Monday 23 March 2015

Review: Sargent - Portraits of Artists and Friends

This is the second review from my trip to London, and it is my great pleasure to bring you John Singer Sargent at the National Portrait Gallery!

I have never been to a bad exhibition at the NPG, it is a very reliable pair of hands when it comes to crafting small, riveting exhibitions.  The V&A are going have to pull out some stops to beat the NPG's gorgeous Julia Margaret Cameron exhibition.  Anyway, back to Sargent: Portraits of Artists and Friends...

Madame Ramon Subercaseaux (1880)
Split over eight rooms, the exhibition shows many important figures in the world of the arts as seen through the unique portraiture of John Singer Sargent.  It is suggested that as he was rarely commissioned to paint formal portraits, choosing instead who he wished to portray, he was able to create works that reached further than mere likenesses to become works of art in their own right. Amalia Subercaseaux, wife of a Chilean diplomat and artist, faces you as you enter the exhibition and sets the standard for exactly how blown away you will be.  The above image does not do justice to how clear the white of her dress is and how the red burst vividly out.  The theme of music in Sargent's work is repeated later, but Amalia used to play while he painted her, the black and white of the instrument echoed in her dress.  The portrait itself was important in terms of his career as it earnt Sargent a second-class medal at the Salon of 1881 which meant he could exhibit at the Salon without having to submit to the jury.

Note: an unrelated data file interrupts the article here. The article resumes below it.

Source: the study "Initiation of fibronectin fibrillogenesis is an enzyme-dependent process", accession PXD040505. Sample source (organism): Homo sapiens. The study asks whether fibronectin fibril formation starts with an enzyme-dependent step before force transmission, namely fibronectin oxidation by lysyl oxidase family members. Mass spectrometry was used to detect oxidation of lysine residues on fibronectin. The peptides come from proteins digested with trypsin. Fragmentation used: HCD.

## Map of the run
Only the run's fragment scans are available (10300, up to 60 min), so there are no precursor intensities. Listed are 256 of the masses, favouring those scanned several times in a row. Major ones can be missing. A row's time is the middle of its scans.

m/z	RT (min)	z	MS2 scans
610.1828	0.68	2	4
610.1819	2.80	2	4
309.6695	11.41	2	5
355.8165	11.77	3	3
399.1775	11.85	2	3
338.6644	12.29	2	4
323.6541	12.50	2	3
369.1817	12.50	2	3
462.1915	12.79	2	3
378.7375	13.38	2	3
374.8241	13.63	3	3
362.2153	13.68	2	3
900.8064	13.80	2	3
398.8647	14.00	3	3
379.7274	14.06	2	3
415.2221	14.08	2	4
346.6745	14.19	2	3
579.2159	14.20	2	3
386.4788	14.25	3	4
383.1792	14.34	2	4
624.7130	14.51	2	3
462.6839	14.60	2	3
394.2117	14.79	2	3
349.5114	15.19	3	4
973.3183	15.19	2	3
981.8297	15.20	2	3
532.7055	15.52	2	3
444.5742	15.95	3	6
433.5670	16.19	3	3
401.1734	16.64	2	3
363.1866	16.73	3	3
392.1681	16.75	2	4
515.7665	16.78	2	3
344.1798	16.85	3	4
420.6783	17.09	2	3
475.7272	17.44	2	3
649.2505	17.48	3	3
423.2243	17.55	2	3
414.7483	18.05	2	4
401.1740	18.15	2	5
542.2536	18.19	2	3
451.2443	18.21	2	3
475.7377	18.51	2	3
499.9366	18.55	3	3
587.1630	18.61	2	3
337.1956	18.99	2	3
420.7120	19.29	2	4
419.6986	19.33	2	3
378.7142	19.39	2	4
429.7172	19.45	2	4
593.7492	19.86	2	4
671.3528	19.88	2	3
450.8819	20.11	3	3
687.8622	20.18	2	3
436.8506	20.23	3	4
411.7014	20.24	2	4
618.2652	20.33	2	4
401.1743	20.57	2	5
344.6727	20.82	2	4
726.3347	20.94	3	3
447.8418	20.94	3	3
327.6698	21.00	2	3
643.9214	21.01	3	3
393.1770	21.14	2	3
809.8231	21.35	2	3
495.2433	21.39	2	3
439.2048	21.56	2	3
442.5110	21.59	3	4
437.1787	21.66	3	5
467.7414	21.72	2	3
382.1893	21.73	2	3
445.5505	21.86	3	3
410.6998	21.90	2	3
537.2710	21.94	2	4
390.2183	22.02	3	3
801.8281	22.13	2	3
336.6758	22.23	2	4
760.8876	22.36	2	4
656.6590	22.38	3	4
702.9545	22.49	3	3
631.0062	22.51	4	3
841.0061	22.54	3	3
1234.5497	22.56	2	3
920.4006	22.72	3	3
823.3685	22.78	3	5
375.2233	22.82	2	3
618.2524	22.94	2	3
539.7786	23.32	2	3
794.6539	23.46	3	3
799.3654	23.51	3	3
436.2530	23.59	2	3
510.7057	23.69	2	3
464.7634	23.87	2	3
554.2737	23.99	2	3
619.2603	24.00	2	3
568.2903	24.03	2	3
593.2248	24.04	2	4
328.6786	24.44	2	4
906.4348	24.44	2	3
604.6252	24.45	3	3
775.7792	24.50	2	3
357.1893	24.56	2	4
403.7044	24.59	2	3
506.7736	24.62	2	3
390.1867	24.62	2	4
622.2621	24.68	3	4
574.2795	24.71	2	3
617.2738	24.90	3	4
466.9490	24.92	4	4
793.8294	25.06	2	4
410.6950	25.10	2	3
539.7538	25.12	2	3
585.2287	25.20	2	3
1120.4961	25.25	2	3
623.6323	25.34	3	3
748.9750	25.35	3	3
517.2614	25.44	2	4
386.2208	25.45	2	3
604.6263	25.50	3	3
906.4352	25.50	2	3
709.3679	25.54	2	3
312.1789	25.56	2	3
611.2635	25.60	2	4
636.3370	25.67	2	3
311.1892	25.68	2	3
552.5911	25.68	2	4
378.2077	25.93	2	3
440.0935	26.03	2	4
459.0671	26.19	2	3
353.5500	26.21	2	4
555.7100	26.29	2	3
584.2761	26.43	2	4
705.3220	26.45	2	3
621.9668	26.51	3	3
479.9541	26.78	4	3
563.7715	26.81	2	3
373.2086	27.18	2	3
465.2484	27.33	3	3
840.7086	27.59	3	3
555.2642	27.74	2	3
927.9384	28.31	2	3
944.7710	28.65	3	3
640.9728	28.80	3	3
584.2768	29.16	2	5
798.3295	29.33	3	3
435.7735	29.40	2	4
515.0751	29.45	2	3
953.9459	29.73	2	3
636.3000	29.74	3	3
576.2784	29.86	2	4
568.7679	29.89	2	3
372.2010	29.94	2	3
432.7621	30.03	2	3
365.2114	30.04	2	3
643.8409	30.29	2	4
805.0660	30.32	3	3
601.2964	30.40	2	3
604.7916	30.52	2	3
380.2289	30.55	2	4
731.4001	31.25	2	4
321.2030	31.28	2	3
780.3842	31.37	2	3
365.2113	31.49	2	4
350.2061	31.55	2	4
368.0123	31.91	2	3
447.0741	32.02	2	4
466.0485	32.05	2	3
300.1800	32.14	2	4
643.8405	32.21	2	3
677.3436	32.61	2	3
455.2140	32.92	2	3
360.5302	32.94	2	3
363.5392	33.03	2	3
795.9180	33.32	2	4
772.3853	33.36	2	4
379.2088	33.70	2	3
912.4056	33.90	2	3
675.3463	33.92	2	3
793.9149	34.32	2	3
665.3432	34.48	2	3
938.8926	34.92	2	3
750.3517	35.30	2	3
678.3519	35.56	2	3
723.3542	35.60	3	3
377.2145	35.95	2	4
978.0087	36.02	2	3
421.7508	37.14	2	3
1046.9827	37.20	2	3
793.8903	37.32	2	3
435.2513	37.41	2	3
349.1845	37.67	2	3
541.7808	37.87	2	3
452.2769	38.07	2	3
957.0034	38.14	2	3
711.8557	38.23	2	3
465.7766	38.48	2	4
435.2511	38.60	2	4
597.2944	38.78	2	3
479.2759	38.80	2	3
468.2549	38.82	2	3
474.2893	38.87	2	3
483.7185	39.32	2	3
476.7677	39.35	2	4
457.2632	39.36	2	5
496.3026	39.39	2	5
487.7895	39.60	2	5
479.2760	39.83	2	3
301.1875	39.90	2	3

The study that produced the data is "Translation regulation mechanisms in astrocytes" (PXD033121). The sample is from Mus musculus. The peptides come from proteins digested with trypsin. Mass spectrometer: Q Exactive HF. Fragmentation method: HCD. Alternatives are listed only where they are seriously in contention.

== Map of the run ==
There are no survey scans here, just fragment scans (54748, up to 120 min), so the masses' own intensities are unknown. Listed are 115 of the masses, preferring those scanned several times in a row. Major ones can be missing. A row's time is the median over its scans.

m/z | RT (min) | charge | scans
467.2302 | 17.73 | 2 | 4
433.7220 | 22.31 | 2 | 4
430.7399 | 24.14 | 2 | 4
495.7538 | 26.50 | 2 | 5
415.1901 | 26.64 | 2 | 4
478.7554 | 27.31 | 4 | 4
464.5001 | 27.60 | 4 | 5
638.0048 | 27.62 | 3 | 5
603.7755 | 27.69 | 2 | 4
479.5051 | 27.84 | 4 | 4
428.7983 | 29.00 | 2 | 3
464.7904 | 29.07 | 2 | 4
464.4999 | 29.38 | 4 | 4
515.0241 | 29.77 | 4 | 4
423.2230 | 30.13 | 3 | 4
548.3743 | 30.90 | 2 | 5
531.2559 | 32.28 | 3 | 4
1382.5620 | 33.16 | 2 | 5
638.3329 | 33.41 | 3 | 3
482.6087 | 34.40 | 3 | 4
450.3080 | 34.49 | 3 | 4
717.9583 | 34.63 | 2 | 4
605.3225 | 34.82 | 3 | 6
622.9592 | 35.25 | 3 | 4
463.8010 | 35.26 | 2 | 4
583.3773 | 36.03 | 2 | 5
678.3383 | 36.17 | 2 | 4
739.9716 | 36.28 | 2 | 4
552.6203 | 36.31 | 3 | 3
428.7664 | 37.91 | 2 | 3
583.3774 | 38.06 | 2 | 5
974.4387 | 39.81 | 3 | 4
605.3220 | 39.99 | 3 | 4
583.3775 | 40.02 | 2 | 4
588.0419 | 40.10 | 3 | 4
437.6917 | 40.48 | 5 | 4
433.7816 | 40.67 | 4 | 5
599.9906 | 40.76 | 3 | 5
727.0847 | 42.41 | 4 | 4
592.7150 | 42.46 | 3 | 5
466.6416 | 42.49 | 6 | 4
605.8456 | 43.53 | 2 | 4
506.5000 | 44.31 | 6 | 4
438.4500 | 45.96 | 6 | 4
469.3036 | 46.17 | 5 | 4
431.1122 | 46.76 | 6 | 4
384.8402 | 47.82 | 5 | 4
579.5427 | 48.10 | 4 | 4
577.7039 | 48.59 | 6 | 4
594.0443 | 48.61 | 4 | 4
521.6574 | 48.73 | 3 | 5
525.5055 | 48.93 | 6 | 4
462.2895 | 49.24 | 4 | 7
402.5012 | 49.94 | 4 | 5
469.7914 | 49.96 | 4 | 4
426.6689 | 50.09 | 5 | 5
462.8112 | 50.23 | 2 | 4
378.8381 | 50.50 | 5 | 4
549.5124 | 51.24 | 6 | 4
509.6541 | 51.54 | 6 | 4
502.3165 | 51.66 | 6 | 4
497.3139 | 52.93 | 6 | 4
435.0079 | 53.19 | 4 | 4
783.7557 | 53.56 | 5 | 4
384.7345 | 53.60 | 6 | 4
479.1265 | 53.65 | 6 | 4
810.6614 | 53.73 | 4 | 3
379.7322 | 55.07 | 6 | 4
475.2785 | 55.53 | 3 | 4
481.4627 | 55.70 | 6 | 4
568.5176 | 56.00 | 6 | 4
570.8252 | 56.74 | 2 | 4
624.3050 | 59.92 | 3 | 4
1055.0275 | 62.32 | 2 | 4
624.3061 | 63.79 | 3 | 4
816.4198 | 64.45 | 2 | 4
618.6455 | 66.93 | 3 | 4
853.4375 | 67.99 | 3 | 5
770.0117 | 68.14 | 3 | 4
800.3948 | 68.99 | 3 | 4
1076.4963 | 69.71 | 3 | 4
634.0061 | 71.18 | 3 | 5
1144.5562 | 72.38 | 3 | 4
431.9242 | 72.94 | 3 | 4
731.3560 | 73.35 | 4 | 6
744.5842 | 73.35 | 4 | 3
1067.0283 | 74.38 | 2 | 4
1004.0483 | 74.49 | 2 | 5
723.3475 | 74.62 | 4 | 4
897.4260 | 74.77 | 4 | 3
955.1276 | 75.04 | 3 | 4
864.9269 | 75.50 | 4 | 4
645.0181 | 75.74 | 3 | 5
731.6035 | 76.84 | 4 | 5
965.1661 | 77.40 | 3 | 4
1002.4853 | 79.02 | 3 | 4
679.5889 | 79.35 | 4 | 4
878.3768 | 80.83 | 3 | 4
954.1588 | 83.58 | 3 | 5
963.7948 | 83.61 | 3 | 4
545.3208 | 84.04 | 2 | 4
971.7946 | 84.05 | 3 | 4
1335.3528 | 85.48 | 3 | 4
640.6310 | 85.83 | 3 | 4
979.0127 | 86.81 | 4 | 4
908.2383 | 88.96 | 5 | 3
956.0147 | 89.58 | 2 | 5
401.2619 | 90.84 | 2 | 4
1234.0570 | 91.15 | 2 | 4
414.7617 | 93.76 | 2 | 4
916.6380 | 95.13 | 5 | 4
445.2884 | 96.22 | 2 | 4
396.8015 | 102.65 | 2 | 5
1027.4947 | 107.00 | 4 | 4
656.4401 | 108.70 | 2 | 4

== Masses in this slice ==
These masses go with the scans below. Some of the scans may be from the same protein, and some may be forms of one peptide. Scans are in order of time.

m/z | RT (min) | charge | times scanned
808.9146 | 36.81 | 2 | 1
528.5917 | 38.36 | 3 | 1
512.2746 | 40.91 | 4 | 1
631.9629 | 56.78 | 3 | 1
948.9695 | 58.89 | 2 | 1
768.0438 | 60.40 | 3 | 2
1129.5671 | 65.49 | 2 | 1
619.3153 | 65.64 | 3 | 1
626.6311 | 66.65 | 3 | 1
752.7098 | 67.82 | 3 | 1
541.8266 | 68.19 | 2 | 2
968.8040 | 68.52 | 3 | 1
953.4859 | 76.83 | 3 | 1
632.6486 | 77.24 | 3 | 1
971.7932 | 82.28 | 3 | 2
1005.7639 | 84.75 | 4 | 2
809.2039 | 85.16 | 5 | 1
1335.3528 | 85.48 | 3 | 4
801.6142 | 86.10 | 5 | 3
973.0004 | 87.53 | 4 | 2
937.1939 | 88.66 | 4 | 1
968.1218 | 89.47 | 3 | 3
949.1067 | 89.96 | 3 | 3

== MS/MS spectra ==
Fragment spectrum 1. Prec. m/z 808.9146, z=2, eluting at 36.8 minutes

Robert Louis Stevenson and His Wife (1885)
I have to admit to always loving this image as it makes Stevenson look as if he was drawn by Quentin Blake.  This image has such an accidental look to it, like a snapshot, with the scant, rangy form of the author walking away from his wife, barely seen on the periphery. The picture contains tension (Fanny Stevenson doesn't look entirely pleased to be in the picture) and the mystery of the open doorway, bisecting the canvas and creating a bar between husband and wife.  It's odd, informal and modern and a surprising portrait of an author who was growing in fame.

Carolus-Duran (1879)
More traditional but no less engaging is Sargent's portrait of his teacher Carolus-Duran. Painted five years into Sargent's time with the charismatic master, it received an honorable mention at the Salon in the same year that Carolus-Duran won the medaille d'honneur.  I love the softness in the paint on the clothes compared to how sharply the eyes are fixed on the audience, really giving you a sense of the power of the teacher's personality and why Sargent held him in such esteem.